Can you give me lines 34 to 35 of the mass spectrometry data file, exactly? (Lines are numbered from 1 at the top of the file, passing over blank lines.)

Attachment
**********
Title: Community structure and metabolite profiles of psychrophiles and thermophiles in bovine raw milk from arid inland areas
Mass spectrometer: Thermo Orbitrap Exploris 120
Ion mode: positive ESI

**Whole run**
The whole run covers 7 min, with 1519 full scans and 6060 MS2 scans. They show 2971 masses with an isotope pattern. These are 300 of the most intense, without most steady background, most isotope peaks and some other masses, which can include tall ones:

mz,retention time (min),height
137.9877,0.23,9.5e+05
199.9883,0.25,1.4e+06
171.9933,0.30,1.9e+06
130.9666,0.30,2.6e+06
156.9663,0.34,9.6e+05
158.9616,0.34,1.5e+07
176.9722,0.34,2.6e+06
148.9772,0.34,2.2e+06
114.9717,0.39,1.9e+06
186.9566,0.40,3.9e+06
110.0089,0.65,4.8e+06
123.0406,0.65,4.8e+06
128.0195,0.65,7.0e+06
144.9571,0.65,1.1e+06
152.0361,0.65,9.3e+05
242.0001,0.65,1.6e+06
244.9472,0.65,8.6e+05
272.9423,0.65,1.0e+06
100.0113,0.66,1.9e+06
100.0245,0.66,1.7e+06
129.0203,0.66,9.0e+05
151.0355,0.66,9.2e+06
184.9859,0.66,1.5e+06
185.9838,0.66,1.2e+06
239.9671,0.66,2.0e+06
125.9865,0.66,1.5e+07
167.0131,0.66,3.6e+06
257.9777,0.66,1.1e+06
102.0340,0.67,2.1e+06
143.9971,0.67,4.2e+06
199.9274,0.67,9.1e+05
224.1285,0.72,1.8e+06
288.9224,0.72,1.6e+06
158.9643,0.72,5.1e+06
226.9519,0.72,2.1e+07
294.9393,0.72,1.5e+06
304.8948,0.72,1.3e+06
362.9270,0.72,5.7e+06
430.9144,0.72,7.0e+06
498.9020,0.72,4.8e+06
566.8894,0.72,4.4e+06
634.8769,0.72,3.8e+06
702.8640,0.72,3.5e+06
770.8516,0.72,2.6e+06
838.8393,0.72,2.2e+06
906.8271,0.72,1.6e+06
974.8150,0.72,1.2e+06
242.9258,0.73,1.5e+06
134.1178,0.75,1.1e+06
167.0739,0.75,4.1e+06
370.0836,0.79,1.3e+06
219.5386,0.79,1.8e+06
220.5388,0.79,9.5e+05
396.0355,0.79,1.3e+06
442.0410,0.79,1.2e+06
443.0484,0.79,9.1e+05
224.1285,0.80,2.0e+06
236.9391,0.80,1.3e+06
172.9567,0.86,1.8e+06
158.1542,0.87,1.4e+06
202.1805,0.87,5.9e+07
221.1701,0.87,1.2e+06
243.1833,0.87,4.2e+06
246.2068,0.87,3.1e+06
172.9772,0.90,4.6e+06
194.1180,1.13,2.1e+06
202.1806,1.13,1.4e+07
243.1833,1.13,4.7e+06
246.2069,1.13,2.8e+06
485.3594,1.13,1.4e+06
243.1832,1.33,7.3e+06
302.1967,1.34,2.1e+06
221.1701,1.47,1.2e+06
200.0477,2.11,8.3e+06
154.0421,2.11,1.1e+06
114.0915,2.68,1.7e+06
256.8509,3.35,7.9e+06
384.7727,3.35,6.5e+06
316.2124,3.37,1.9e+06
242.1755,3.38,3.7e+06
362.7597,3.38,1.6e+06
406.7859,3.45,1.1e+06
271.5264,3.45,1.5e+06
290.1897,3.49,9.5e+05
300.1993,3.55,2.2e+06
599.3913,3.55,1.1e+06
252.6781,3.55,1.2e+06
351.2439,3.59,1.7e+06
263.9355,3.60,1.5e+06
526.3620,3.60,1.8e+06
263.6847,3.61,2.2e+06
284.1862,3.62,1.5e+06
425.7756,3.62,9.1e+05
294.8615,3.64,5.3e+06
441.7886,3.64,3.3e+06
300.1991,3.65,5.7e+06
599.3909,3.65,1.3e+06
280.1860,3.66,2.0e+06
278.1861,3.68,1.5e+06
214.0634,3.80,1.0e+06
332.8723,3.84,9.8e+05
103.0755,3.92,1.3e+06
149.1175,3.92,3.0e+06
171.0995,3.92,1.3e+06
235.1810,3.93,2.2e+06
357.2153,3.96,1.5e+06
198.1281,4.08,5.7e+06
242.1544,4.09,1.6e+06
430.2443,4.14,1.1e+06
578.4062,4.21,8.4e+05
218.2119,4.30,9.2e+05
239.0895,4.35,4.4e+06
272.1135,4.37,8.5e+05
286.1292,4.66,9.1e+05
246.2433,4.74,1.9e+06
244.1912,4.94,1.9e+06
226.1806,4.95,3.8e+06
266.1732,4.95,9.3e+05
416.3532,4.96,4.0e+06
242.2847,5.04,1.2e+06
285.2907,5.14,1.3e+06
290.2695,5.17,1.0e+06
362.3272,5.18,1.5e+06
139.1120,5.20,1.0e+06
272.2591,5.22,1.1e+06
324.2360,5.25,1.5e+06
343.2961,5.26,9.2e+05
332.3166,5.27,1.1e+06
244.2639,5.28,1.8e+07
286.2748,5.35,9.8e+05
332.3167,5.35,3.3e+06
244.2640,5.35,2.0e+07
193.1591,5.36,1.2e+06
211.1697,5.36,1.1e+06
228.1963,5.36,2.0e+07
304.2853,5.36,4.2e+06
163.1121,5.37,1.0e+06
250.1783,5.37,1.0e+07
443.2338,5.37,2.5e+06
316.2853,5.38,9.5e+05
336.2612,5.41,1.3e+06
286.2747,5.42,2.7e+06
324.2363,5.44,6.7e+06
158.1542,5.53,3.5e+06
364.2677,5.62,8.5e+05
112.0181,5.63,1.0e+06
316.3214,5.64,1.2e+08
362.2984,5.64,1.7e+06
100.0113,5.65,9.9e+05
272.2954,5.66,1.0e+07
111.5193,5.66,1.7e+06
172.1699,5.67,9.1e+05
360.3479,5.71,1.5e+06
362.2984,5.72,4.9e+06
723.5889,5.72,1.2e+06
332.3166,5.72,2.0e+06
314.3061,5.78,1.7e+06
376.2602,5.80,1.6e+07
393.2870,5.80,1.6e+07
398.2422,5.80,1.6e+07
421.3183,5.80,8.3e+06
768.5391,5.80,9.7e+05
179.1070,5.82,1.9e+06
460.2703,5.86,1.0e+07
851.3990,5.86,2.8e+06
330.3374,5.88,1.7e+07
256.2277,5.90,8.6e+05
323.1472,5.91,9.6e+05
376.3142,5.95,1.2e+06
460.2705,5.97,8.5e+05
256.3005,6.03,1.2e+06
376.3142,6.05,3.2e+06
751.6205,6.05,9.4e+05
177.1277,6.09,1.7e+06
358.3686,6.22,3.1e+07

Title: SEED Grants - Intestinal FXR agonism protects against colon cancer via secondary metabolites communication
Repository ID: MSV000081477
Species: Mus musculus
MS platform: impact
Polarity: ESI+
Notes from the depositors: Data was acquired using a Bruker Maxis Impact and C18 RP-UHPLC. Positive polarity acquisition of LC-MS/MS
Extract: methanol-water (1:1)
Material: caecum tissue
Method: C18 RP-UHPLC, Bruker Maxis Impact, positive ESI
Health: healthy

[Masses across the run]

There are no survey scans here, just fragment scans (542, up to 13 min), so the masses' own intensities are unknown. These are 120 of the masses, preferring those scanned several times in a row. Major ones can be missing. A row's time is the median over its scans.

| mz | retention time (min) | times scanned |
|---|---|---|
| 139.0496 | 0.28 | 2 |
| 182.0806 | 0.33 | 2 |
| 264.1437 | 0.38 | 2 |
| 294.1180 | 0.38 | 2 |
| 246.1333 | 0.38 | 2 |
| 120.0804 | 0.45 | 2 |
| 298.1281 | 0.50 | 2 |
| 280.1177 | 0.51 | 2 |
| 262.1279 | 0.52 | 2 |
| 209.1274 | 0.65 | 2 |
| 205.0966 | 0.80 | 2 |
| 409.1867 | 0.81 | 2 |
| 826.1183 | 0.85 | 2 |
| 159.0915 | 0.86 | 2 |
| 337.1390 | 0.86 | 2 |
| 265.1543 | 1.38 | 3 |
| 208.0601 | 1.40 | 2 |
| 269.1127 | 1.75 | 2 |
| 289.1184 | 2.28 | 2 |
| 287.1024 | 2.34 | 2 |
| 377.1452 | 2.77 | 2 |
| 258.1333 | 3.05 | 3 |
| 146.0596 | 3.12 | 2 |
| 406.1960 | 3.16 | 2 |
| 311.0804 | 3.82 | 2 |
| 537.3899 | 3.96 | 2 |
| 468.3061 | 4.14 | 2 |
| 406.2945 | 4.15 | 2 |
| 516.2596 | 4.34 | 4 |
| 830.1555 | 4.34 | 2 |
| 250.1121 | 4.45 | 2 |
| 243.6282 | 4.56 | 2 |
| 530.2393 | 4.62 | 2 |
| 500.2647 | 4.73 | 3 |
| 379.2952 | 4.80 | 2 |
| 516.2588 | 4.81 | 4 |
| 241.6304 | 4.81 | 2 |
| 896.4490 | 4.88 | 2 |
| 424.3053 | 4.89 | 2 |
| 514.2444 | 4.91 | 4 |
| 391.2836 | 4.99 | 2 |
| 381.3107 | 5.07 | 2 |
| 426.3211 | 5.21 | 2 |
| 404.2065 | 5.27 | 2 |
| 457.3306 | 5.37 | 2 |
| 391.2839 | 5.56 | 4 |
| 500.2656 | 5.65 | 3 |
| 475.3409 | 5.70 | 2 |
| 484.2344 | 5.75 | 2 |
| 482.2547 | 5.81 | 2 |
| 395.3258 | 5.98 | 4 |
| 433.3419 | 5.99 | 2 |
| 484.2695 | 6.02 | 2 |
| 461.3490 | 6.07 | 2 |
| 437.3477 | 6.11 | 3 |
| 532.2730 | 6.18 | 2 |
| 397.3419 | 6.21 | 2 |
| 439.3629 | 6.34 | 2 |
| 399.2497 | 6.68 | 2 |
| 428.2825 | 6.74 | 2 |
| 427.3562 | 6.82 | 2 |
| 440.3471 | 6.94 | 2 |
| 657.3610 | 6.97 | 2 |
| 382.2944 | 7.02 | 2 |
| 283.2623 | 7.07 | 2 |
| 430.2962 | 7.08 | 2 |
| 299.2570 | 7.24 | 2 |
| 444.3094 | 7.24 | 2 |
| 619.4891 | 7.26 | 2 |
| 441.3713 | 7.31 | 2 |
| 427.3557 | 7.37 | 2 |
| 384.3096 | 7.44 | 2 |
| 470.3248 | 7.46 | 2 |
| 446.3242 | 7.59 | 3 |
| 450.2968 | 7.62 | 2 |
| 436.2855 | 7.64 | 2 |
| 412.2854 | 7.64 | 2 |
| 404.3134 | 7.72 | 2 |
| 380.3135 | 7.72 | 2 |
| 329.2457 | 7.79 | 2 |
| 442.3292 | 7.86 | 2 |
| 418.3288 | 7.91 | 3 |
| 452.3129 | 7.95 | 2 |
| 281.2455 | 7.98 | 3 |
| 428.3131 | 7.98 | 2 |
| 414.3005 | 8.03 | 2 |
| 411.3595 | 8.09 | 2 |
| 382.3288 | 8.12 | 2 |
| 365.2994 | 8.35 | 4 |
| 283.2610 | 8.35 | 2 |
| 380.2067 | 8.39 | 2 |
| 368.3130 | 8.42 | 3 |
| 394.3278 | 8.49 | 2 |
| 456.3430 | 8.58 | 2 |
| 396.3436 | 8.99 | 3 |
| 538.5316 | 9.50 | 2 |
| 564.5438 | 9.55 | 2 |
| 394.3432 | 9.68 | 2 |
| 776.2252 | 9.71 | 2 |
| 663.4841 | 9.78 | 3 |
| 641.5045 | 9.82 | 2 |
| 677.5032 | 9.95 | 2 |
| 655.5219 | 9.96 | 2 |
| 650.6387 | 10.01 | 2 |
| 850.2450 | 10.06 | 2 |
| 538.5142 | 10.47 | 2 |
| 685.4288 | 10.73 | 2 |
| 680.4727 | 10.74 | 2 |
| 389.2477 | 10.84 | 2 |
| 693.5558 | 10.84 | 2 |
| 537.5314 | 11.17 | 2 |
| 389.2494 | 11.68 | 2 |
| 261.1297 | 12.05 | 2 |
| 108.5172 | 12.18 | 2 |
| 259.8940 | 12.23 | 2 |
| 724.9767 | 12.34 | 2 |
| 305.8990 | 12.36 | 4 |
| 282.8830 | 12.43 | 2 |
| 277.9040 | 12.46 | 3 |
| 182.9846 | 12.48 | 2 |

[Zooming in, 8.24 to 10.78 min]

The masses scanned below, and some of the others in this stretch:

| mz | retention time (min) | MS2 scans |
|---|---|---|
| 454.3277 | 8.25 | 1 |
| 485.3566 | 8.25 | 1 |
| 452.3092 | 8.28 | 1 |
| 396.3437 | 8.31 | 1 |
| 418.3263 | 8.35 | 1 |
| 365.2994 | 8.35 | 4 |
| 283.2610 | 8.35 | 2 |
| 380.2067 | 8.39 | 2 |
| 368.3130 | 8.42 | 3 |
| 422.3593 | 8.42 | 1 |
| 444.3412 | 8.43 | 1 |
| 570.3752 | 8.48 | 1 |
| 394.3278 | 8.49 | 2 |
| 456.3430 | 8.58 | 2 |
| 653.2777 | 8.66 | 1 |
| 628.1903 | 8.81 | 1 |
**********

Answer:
257.9777,0.66,1.1e+06
102.0340,0.67,2.1e+06